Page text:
This question becomes speculative when considering all aspects of the marketplace including. The price of each aircraft as the main driver for this class and followed its advanced technological efficiency. Passengers become an afterthought. The 787 has captured the standard with sure numbers of ordered and delivered 787's. The big view gives a better look at what could be expected. During 2013 both the A350-1000 and 787-10 made an appearance with its respective first orders. Today the order count for both types are at a deadlock with a net 168 A-350-1000's ordered and Boeing's 171 787-10 ordered. There is a subterfuge order for forty more 787-10's with Emirates yet to be confirmed with a signature as negotiations move to a closure.
The above chart suggests an order trend more than an answer for the A-350's future. During 2013 was Airbus last good order year when the A-350-1000 was first introduced with bulk orders. The Airbus order years for the A350 during 2014, 2015 and currently 2018 were disasters where cancelations rue the day. The overall recap of a five year period. Boeing leads Airbus by a wide margin with more 787's awaiting a final confirmation as mentioned before. Boeing stands at 1,365 orders while Airbus stands at 832 ordered the type within respective classes of 787 and A-350. But the real market is the delivered units which Boeing has and will not relinquish to Airbus within the next decade.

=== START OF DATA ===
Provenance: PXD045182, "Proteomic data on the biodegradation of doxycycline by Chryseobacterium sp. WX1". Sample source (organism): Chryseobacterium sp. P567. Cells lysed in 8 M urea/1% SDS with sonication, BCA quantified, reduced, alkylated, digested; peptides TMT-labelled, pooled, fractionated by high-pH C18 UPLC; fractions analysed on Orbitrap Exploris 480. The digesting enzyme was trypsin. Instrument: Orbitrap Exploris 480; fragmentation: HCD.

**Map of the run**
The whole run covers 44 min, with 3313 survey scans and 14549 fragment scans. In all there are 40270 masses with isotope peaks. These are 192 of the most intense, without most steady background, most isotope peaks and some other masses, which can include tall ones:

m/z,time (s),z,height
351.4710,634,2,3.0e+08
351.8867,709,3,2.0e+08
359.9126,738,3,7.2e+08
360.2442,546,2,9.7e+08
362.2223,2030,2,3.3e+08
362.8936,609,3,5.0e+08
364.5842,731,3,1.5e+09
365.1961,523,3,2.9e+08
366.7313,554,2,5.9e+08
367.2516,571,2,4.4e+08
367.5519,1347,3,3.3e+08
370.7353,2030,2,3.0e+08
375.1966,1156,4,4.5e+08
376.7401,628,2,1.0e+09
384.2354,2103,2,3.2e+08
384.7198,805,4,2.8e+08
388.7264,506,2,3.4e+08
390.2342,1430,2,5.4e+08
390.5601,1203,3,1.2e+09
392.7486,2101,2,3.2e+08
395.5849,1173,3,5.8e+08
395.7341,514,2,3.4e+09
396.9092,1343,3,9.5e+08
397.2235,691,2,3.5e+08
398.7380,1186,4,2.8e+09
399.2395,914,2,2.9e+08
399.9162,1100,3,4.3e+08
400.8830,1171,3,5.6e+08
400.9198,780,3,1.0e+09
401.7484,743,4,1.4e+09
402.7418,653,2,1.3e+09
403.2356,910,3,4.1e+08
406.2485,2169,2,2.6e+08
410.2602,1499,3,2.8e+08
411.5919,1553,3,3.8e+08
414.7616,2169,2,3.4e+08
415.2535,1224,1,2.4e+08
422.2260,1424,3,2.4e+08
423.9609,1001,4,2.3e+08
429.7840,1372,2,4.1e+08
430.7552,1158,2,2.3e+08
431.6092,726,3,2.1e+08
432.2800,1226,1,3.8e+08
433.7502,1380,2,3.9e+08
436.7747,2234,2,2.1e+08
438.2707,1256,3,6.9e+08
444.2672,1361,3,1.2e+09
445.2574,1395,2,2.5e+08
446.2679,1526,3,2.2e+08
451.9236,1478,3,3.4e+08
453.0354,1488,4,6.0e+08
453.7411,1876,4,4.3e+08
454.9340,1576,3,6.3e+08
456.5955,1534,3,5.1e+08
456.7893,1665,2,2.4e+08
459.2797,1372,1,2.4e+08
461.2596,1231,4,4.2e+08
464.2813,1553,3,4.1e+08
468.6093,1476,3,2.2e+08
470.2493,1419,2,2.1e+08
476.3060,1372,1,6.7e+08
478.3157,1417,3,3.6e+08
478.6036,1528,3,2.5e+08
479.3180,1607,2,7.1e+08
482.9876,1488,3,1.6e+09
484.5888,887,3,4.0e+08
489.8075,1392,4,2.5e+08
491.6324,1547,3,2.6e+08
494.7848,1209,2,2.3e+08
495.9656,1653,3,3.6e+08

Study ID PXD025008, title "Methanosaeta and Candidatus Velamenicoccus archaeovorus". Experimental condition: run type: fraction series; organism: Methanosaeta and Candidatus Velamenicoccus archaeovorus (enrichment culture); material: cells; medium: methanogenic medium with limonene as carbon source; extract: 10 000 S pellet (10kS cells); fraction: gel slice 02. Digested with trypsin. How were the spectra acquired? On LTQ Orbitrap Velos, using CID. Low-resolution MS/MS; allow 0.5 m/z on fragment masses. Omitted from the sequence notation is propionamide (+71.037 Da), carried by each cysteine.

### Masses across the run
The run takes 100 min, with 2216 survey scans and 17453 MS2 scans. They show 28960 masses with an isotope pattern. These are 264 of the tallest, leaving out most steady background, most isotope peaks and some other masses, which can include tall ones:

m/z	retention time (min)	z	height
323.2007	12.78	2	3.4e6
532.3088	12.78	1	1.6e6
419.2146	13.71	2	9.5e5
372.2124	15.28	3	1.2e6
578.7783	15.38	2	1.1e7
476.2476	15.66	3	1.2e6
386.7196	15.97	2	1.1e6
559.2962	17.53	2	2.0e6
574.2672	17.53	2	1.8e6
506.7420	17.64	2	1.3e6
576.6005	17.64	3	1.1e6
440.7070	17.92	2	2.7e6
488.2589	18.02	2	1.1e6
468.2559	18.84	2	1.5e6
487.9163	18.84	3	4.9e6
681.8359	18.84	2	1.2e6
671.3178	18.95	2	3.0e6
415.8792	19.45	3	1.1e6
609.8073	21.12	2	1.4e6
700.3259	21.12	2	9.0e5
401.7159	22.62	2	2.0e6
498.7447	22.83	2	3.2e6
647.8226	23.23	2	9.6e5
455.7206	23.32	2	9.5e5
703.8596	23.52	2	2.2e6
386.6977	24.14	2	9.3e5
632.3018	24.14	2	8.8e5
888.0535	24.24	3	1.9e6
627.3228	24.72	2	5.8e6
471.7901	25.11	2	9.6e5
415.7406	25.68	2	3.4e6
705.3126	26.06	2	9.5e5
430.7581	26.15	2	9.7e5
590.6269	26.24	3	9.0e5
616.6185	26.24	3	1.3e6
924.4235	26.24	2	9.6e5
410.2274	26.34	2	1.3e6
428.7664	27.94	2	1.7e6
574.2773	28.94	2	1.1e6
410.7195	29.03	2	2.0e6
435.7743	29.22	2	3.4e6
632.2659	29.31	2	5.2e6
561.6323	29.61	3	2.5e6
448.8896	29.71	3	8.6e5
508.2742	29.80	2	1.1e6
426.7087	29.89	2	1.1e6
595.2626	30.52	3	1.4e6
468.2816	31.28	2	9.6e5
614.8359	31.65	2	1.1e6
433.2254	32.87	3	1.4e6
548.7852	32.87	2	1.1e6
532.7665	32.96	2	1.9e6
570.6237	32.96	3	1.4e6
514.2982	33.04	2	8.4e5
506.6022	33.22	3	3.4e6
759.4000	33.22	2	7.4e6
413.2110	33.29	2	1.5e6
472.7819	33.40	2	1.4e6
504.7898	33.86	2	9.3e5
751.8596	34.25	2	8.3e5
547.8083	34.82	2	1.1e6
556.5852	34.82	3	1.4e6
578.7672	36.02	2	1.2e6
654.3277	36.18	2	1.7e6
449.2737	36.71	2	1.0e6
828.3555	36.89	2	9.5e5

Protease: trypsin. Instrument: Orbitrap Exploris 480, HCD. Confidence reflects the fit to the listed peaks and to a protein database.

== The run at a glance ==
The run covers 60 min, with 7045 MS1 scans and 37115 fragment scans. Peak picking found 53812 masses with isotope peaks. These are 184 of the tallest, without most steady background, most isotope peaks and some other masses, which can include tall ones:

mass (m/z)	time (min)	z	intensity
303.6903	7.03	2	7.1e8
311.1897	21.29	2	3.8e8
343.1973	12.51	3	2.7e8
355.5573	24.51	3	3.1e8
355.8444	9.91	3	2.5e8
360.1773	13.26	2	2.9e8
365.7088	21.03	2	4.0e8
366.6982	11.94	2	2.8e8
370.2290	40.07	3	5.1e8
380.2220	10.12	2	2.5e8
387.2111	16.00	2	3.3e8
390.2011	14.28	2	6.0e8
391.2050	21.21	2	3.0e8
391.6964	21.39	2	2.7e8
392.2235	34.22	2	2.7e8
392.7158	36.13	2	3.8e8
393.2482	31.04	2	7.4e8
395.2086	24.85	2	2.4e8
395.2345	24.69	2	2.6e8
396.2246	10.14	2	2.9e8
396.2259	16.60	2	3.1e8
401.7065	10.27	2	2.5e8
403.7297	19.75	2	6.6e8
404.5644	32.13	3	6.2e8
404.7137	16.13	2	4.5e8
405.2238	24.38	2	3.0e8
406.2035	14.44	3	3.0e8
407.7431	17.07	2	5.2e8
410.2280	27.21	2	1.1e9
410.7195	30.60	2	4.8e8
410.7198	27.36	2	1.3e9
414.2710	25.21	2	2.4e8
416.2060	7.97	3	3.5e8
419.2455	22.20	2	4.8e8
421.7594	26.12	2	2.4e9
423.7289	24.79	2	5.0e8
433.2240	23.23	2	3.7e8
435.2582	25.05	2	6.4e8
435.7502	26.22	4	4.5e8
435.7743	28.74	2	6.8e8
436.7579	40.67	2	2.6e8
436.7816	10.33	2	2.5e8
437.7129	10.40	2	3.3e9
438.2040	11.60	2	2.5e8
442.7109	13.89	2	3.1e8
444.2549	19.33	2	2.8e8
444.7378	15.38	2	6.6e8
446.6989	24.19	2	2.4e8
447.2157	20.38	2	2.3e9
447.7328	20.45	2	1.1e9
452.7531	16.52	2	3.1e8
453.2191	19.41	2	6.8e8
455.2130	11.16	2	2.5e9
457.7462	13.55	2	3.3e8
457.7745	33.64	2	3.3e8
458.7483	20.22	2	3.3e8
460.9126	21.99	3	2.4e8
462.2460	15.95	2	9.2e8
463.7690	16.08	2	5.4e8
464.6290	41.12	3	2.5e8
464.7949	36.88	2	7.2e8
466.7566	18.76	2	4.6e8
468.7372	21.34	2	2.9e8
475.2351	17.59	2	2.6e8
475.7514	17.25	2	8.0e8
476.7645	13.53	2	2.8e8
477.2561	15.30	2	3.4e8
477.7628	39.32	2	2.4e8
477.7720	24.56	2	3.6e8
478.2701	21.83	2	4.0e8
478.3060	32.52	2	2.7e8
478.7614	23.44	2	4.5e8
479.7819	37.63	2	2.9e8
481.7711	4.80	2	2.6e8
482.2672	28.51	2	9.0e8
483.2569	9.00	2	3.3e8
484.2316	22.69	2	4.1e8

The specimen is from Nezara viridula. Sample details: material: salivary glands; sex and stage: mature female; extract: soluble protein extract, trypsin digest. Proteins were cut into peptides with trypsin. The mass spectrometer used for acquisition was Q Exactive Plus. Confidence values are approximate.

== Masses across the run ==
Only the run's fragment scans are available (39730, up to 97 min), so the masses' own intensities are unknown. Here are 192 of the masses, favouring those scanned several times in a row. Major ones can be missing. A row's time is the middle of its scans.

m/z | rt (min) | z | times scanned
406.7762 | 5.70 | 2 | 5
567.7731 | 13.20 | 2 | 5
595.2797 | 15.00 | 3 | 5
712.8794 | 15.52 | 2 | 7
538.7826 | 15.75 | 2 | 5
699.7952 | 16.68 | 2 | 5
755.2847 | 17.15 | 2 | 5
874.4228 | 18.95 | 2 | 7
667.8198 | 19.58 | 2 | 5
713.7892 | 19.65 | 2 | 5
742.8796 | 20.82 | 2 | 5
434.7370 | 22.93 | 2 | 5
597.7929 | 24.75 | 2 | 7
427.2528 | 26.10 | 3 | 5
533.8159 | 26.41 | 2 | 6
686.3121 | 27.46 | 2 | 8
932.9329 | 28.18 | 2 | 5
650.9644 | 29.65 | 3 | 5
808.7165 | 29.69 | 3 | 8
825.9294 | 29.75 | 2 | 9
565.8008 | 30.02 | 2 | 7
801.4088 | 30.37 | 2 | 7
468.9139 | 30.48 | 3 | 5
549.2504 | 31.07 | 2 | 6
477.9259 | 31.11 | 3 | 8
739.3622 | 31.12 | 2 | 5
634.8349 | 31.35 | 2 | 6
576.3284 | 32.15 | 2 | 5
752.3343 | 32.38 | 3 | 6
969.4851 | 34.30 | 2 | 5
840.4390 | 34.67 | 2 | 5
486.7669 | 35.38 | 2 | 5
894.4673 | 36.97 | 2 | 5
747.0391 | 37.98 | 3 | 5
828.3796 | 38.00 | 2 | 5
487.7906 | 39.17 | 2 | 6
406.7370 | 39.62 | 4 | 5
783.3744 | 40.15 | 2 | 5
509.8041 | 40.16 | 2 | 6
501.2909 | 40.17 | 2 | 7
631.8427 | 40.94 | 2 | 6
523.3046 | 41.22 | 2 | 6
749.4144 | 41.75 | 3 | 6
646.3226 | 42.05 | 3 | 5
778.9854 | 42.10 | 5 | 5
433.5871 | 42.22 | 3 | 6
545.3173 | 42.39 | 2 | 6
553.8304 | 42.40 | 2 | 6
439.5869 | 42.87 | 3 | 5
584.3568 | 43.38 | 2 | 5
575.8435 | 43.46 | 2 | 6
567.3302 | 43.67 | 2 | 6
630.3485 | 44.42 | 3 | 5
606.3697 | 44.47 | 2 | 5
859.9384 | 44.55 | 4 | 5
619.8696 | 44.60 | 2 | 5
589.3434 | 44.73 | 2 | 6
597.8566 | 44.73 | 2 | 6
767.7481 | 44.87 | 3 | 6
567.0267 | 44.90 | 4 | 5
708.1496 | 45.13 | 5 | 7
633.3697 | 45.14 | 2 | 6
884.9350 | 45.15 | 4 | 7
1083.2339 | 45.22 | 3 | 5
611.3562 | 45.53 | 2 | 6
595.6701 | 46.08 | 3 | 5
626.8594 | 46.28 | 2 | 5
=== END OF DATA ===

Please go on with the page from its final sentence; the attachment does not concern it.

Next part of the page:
Airlines have assimilated its 787's in a massive and effective manner setting the airline industry towards the 787 as the leader. Airbus will take twice as long to reach Boeing's current pinnacle in the marketplace. The A-350 could just die from inability to answer the 777X, 787, (797) charge. It may just recede into a single aisle master similar to what Bombardier and Embraer have done with its regional single Aisle offerings. Bold prediction, but entirely possible if Boeing achieves permanent dominance with its extensive widebody offerings.
The Airbus widebody effort is dying from the A-330 to the A-380 family of aircraft line-up and the A-350 is dead center in Boeing's Bulls Eye.